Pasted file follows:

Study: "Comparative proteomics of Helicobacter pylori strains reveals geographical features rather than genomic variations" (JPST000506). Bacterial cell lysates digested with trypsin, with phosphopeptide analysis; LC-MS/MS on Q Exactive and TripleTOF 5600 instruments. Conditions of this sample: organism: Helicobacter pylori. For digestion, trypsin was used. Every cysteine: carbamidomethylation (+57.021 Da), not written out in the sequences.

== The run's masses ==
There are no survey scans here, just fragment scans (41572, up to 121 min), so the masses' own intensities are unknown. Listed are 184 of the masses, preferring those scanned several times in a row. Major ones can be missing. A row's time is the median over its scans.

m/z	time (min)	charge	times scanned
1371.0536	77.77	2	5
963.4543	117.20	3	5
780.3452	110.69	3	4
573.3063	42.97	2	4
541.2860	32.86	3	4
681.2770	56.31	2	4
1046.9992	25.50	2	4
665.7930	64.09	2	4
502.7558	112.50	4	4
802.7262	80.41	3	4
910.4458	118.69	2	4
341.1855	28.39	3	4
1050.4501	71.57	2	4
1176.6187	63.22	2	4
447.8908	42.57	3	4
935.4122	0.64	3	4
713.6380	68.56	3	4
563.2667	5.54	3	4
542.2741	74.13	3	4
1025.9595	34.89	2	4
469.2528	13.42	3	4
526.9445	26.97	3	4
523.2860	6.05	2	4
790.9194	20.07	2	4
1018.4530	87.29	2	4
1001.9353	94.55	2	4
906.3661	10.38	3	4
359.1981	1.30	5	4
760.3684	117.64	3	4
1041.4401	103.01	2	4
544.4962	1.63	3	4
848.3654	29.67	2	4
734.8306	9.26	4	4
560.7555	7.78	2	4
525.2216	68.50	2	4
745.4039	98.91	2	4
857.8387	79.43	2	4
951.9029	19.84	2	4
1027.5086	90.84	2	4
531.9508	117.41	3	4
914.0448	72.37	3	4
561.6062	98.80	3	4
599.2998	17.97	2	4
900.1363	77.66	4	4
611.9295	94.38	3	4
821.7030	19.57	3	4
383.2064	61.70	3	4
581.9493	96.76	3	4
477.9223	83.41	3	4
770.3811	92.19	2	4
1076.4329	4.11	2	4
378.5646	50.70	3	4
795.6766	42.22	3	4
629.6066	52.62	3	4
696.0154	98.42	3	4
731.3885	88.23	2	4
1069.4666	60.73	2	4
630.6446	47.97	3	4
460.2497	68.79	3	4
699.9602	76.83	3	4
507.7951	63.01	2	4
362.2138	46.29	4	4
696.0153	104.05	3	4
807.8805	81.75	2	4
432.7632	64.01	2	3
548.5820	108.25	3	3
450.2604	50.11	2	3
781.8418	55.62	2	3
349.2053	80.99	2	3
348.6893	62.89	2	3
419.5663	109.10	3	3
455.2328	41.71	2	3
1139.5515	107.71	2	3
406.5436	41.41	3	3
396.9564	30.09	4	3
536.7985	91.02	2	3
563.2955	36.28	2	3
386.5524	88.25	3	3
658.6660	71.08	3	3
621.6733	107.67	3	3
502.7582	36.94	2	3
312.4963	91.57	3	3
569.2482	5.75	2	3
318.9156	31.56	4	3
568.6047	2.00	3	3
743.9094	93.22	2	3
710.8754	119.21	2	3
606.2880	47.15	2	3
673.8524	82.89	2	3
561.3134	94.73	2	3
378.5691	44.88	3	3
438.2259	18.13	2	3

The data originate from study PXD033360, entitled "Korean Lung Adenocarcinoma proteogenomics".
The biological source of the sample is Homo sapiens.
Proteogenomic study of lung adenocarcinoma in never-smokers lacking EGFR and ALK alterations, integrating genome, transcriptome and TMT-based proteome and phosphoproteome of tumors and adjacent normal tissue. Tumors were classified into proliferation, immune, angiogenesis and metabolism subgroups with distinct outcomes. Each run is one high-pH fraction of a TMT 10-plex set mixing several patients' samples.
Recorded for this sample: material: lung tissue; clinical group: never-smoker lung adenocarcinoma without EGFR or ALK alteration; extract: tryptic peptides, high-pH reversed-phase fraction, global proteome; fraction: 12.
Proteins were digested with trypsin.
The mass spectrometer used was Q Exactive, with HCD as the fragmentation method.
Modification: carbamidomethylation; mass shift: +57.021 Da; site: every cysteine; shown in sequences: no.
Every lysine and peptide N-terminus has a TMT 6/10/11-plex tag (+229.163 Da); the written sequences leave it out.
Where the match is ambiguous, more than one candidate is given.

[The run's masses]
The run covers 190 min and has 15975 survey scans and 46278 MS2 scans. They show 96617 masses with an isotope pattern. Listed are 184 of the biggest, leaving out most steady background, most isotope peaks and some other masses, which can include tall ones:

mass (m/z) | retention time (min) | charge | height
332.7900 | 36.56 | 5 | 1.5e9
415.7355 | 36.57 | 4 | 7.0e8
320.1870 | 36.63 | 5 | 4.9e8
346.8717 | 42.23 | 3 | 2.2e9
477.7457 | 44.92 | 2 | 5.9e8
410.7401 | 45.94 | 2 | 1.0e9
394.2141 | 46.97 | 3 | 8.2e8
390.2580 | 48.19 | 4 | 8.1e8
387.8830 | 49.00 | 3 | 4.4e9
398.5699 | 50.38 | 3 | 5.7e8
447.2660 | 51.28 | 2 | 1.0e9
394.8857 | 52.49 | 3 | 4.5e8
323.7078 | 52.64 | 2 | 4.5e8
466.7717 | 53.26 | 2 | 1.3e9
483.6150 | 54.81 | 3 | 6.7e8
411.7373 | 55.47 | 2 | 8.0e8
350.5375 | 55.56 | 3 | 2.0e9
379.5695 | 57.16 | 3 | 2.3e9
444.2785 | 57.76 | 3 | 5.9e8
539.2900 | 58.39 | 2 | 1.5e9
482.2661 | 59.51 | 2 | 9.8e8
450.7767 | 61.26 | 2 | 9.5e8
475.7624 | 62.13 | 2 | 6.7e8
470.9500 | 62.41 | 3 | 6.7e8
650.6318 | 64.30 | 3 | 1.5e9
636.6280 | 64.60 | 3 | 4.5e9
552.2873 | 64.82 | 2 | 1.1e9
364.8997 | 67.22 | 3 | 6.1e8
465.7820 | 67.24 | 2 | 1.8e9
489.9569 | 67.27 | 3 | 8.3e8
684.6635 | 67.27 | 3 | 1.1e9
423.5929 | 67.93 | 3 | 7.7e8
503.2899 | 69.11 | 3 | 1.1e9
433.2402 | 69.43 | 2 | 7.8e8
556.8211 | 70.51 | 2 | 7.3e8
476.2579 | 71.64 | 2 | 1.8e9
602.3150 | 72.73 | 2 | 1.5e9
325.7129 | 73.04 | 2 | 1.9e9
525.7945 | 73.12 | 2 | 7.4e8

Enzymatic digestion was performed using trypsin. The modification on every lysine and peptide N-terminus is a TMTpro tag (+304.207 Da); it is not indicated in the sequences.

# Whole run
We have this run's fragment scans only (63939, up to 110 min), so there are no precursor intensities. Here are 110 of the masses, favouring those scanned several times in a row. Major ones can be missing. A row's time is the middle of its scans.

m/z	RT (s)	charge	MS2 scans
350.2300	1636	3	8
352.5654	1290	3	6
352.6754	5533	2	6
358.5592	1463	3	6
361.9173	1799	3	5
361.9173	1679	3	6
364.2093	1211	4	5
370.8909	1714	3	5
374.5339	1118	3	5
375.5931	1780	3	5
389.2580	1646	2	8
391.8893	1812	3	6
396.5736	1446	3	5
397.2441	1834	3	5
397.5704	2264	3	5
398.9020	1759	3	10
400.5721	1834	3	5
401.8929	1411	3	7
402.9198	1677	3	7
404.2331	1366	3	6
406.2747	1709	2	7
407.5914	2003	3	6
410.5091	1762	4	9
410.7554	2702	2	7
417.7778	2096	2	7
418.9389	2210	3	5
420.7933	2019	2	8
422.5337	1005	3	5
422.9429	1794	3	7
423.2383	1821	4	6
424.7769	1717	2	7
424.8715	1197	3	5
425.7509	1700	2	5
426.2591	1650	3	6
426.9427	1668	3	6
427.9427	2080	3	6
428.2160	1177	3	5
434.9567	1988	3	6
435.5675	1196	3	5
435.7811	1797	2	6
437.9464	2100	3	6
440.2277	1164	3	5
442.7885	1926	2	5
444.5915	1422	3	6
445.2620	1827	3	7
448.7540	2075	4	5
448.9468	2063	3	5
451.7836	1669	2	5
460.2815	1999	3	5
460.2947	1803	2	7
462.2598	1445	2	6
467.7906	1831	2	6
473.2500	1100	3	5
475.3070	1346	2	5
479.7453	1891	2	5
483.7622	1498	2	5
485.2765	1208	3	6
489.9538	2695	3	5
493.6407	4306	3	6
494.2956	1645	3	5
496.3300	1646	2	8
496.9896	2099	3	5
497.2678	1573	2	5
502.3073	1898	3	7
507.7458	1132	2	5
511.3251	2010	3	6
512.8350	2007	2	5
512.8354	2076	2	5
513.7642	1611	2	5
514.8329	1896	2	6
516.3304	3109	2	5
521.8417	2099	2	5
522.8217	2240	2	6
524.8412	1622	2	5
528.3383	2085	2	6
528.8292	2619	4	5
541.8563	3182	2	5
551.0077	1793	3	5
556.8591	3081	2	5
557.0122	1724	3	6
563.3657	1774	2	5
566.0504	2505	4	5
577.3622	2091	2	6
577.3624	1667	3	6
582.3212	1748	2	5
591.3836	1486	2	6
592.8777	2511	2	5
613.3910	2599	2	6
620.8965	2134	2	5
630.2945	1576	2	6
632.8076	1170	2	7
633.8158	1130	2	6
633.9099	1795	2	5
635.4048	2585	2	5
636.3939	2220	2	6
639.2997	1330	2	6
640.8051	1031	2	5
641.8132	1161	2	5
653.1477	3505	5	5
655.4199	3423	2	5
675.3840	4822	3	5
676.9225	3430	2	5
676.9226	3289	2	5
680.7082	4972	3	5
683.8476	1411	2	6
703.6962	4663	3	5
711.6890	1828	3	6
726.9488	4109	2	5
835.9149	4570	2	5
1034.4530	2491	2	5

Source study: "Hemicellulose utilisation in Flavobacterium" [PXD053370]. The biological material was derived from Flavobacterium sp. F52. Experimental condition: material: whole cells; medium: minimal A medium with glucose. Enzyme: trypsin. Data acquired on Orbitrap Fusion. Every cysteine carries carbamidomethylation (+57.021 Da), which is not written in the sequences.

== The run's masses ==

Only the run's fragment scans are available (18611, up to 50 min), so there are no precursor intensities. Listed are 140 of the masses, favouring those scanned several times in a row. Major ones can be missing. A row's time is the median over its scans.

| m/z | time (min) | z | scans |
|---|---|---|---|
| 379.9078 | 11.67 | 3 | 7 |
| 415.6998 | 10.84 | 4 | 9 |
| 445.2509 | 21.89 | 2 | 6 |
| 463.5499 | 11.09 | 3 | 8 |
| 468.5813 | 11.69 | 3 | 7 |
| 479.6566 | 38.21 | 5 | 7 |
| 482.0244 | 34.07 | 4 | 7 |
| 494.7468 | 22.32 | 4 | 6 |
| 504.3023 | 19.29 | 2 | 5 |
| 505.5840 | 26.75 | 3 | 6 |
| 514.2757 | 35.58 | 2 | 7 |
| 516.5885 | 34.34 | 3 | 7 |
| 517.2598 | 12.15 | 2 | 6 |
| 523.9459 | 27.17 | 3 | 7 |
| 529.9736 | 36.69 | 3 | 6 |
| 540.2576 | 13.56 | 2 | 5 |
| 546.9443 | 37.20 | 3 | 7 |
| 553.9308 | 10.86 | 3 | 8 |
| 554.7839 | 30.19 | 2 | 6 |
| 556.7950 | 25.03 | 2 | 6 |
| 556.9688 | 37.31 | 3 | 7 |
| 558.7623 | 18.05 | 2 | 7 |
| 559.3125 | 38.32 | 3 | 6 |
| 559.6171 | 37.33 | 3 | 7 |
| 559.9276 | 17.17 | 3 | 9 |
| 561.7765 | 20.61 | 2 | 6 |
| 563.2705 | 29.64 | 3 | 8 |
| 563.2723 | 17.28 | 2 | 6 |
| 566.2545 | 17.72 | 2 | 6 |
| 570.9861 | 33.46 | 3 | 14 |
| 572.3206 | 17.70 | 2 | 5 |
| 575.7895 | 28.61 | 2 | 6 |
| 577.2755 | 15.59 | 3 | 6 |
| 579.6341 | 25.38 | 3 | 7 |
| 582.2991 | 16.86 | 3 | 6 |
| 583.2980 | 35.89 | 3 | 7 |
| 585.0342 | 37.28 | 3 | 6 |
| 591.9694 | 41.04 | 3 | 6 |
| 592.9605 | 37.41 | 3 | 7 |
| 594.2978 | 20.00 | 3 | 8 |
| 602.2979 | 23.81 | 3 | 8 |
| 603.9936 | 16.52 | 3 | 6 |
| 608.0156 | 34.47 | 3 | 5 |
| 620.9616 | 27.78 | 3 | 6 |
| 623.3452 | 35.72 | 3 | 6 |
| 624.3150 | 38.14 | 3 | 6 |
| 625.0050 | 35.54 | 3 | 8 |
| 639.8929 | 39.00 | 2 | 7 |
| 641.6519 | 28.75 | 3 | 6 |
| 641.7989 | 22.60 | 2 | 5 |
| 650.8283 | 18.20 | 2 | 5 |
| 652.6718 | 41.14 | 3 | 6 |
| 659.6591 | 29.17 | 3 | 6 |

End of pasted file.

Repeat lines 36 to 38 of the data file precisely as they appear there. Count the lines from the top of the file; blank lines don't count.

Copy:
848.3654	29.67	2	4
734.8306	9.26	4	4
560.7555	7.78	2	4